I have the perfect job. It’s perfect for me, anyway. As curator of the Goldsmith Museum and the Hendler Learning Center of Chizuk Amuno Congregation, I interact daily with beautiful objects, old and interesting books, and documents about the history of this community. Part of my job is to get these inanimate objects to “talk” to me. What secret stories they hold! So along with all of the other adjectives in my job description, we must include the word detective.
We now have a real museum here at the synagogue, but when I arrived 11 years ago, all of the objects in the collection were either in miscellaneous cases throughout the building or in an unheated storeroom above the sanctuary or in the shul basement. In those first few months on the job, and in preparation for the opening of the Goldsmith Museum in September of 2000, I spent hours and days in the storerooms all over the building trying to get an idea of the scope of the collection. And I found some real treasures.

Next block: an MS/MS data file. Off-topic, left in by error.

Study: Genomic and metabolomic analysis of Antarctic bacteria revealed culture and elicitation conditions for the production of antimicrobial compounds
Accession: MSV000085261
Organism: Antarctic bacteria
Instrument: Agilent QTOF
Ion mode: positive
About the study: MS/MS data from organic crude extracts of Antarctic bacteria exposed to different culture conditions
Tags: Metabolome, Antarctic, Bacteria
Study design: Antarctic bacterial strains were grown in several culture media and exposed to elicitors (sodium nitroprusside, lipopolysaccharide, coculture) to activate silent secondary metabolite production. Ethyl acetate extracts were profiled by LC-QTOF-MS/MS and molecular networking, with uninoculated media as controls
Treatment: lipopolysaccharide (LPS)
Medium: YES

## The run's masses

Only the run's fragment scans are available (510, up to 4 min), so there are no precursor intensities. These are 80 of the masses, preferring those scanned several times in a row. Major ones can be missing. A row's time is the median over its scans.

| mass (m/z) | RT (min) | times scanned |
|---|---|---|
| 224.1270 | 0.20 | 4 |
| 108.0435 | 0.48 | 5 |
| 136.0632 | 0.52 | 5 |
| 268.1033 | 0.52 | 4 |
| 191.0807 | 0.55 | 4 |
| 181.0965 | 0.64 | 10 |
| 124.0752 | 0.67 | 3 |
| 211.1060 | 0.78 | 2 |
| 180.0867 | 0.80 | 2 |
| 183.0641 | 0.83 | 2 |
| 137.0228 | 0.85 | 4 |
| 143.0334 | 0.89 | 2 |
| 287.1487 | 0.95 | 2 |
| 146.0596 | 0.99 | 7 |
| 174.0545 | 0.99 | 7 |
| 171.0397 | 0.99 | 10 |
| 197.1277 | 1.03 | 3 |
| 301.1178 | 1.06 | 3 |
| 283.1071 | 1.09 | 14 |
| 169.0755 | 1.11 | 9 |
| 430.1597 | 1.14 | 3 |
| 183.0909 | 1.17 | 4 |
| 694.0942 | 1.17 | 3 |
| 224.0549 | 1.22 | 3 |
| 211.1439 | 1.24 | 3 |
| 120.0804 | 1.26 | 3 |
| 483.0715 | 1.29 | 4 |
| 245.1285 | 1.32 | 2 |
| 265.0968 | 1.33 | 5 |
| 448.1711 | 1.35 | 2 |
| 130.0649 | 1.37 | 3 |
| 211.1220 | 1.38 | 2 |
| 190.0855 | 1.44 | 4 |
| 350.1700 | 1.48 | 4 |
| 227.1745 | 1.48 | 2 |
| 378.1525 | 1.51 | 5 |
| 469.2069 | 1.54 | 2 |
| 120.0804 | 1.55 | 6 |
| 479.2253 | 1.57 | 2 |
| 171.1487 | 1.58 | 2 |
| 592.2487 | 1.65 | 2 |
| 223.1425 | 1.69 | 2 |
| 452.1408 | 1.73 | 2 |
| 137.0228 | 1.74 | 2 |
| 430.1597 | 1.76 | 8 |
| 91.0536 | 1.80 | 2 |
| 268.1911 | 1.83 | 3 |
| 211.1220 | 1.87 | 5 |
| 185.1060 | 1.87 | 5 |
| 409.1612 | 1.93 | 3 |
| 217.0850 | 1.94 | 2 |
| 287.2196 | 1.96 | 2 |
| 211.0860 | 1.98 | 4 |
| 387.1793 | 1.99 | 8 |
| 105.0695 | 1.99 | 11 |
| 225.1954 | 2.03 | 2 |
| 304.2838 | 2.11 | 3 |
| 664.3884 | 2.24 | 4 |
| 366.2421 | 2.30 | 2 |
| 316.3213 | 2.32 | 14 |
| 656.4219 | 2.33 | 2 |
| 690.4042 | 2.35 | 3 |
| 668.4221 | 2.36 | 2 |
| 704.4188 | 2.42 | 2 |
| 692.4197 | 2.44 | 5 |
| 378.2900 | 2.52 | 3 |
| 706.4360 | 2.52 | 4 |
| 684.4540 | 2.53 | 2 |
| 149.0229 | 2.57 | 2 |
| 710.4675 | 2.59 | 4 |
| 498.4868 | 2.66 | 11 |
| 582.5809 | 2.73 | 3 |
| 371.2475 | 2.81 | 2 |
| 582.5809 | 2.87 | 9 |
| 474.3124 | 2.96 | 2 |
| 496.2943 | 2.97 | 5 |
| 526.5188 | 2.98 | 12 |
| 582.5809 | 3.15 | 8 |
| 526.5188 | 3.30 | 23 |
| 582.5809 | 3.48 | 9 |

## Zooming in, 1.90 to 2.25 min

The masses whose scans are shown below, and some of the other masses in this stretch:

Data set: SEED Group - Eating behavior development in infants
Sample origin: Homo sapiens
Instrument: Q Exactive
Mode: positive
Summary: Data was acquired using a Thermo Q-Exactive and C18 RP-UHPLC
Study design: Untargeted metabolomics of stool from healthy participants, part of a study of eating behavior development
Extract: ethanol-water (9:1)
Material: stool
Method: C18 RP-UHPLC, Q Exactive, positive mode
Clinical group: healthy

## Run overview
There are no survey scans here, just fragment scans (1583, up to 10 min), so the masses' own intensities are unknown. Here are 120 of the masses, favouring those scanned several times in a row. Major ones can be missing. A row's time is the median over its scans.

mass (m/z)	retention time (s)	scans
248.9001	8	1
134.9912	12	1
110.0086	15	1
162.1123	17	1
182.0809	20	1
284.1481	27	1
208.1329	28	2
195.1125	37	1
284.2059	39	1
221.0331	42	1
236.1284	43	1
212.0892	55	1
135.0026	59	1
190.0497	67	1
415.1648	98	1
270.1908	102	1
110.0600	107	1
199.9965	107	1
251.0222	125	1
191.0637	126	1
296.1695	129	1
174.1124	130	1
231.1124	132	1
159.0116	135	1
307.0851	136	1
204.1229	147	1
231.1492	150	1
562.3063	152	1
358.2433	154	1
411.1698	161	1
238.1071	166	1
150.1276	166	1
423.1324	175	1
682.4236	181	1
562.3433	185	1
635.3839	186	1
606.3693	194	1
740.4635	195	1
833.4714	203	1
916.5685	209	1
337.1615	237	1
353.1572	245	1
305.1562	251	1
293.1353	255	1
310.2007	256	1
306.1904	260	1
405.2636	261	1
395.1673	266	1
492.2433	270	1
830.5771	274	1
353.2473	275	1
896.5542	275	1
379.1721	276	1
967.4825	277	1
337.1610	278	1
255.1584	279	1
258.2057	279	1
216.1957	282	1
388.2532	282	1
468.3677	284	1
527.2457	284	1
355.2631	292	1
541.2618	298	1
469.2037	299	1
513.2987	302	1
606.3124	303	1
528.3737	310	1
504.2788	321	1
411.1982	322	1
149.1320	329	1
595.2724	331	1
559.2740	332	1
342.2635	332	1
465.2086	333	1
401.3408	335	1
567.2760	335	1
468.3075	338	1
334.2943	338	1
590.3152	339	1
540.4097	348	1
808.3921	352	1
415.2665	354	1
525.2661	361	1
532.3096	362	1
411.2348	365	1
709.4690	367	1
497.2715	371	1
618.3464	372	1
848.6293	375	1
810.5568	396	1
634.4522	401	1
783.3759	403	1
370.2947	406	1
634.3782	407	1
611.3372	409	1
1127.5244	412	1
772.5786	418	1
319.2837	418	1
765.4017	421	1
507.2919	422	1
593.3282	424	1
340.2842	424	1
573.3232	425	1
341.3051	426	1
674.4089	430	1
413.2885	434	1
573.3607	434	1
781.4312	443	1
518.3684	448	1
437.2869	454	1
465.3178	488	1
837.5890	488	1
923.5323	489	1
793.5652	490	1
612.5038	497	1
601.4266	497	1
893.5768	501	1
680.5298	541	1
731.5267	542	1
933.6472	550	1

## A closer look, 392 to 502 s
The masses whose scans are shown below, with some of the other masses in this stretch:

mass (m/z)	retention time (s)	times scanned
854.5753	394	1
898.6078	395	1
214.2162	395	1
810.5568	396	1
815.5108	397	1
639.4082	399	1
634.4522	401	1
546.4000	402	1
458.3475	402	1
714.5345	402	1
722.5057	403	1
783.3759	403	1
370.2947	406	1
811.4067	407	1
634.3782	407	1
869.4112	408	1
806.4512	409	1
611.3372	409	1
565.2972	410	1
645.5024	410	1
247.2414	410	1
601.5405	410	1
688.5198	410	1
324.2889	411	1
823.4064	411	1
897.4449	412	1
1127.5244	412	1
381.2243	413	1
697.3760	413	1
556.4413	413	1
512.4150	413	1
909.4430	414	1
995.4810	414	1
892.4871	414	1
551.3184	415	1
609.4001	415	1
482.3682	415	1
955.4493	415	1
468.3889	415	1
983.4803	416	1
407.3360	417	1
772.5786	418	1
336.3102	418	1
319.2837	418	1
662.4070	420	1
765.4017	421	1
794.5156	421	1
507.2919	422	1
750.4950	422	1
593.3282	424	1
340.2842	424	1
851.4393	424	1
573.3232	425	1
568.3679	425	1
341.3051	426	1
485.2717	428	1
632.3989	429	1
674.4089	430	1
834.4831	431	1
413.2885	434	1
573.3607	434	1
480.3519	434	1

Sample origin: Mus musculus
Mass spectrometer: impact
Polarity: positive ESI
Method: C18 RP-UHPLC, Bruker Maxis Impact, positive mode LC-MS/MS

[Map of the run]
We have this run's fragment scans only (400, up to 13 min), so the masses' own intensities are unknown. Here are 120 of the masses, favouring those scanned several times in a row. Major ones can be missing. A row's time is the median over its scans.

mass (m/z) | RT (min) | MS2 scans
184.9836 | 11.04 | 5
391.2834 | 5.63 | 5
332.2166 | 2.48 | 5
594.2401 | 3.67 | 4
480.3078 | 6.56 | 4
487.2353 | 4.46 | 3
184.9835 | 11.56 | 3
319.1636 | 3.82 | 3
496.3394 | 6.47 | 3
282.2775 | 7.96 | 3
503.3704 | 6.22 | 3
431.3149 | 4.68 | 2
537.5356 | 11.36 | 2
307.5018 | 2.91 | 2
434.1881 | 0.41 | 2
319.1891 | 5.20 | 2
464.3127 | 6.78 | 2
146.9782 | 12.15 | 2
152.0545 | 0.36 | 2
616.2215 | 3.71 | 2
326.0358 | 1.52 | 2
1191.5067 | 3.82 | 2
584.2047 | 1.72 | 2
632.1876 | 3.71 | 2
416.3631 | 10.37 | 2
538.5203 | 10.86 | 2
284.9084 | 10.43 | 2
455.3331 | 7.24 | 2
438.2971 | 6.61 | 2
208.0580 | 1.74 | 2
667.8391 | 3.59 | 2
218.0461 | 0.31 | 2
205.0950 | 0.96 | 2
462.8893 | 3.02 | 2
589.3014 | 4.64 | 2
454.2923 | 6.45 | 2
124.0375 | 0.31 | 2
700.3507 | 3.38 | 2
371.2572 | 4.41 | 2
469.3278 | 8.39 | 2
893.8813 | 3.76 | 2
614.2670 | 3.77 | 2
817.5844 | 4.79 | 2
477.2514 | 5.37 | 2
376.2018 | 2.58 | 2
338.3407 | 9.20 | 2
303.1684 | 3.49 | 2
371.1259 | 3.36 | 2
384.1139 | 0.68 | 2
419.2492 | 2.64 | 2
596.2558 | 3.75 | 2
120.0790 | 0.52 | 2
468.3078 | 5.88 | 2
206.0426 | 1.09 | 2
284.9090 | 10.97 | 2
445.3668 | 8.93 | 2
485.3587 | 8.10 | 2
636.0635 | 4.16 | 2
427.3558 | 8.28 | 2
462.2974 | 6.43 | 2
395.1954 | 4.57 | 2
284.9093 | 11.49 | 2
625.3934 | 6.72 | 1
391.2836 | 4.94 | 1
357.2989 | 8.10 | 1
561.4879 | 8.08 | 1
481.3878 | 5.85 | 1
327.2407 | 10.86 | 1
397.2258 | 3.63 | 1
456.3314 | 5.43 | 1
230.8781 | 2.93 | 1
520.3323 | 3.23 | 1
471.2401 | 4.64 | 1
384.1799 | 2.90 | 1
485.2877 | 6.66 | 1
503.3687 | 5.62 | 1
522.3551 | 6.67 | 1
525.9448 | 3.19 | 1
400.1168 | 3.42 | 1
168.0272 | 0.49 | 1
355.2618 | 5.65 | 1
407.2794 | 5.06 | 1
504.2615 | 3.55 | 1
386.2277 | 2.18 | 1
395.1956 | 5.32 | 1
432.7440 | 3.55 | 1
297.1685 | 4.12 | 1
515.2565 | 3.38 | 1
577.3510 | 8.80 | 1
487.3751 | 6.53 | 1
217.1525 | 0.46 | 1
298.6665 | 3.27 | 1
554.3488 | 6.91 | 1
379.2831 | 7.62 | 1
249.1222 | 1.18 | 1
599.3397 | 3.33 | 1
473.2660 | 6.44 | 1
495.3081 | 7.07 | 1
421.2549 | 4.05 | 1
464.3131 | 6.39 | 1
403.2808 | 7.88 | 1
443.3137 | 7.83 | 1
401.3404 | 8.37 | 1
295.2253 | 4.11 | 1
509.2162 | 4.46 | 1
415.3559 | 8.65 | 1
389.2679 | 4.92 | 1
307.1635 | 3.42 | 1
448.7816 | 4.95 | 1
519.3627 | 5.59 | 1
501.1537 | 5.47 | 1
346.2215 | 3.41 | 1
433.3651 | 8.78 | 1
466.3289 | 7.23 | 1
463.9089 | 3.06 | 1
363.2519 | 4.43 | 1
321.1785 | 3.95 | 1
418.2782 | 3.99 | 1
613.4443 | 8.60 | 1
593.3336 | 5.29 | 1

Take a look at this manuscript page, which I found between two non-archival plastic sleeves (!!!!) in the room above the sanctuary.
It’s very old: a fragment of some sort, with writing in Hebrew. It turns out that this fragment was written in the 11th century and is a formerly lost section of a letter that was copied (by hand, of course) from an original 10th century letter by one of the great medieval Jewish scholars and teachers – Sa’adia Gaon. How did it get here? – We have no idea. The only clue we have makes reference to a former owner of the fragment named Israel Levi. If you have any further information, please do let me know.
So here’s your homework- or really, shulwork: next time you are in the building, walk through the Goldsmith Museum and visit the Hendler Learning Center. Many of you will be here for the upcoming holidays, and, perhaps during a break from prayer, stroll around and enjoy the scenery. There are some magnificent objects in the cases on the first floor, and the Timeline of Jewish History will be accessible in the Hendler Learning Center on the museum’s second floor.
And tell me what you think.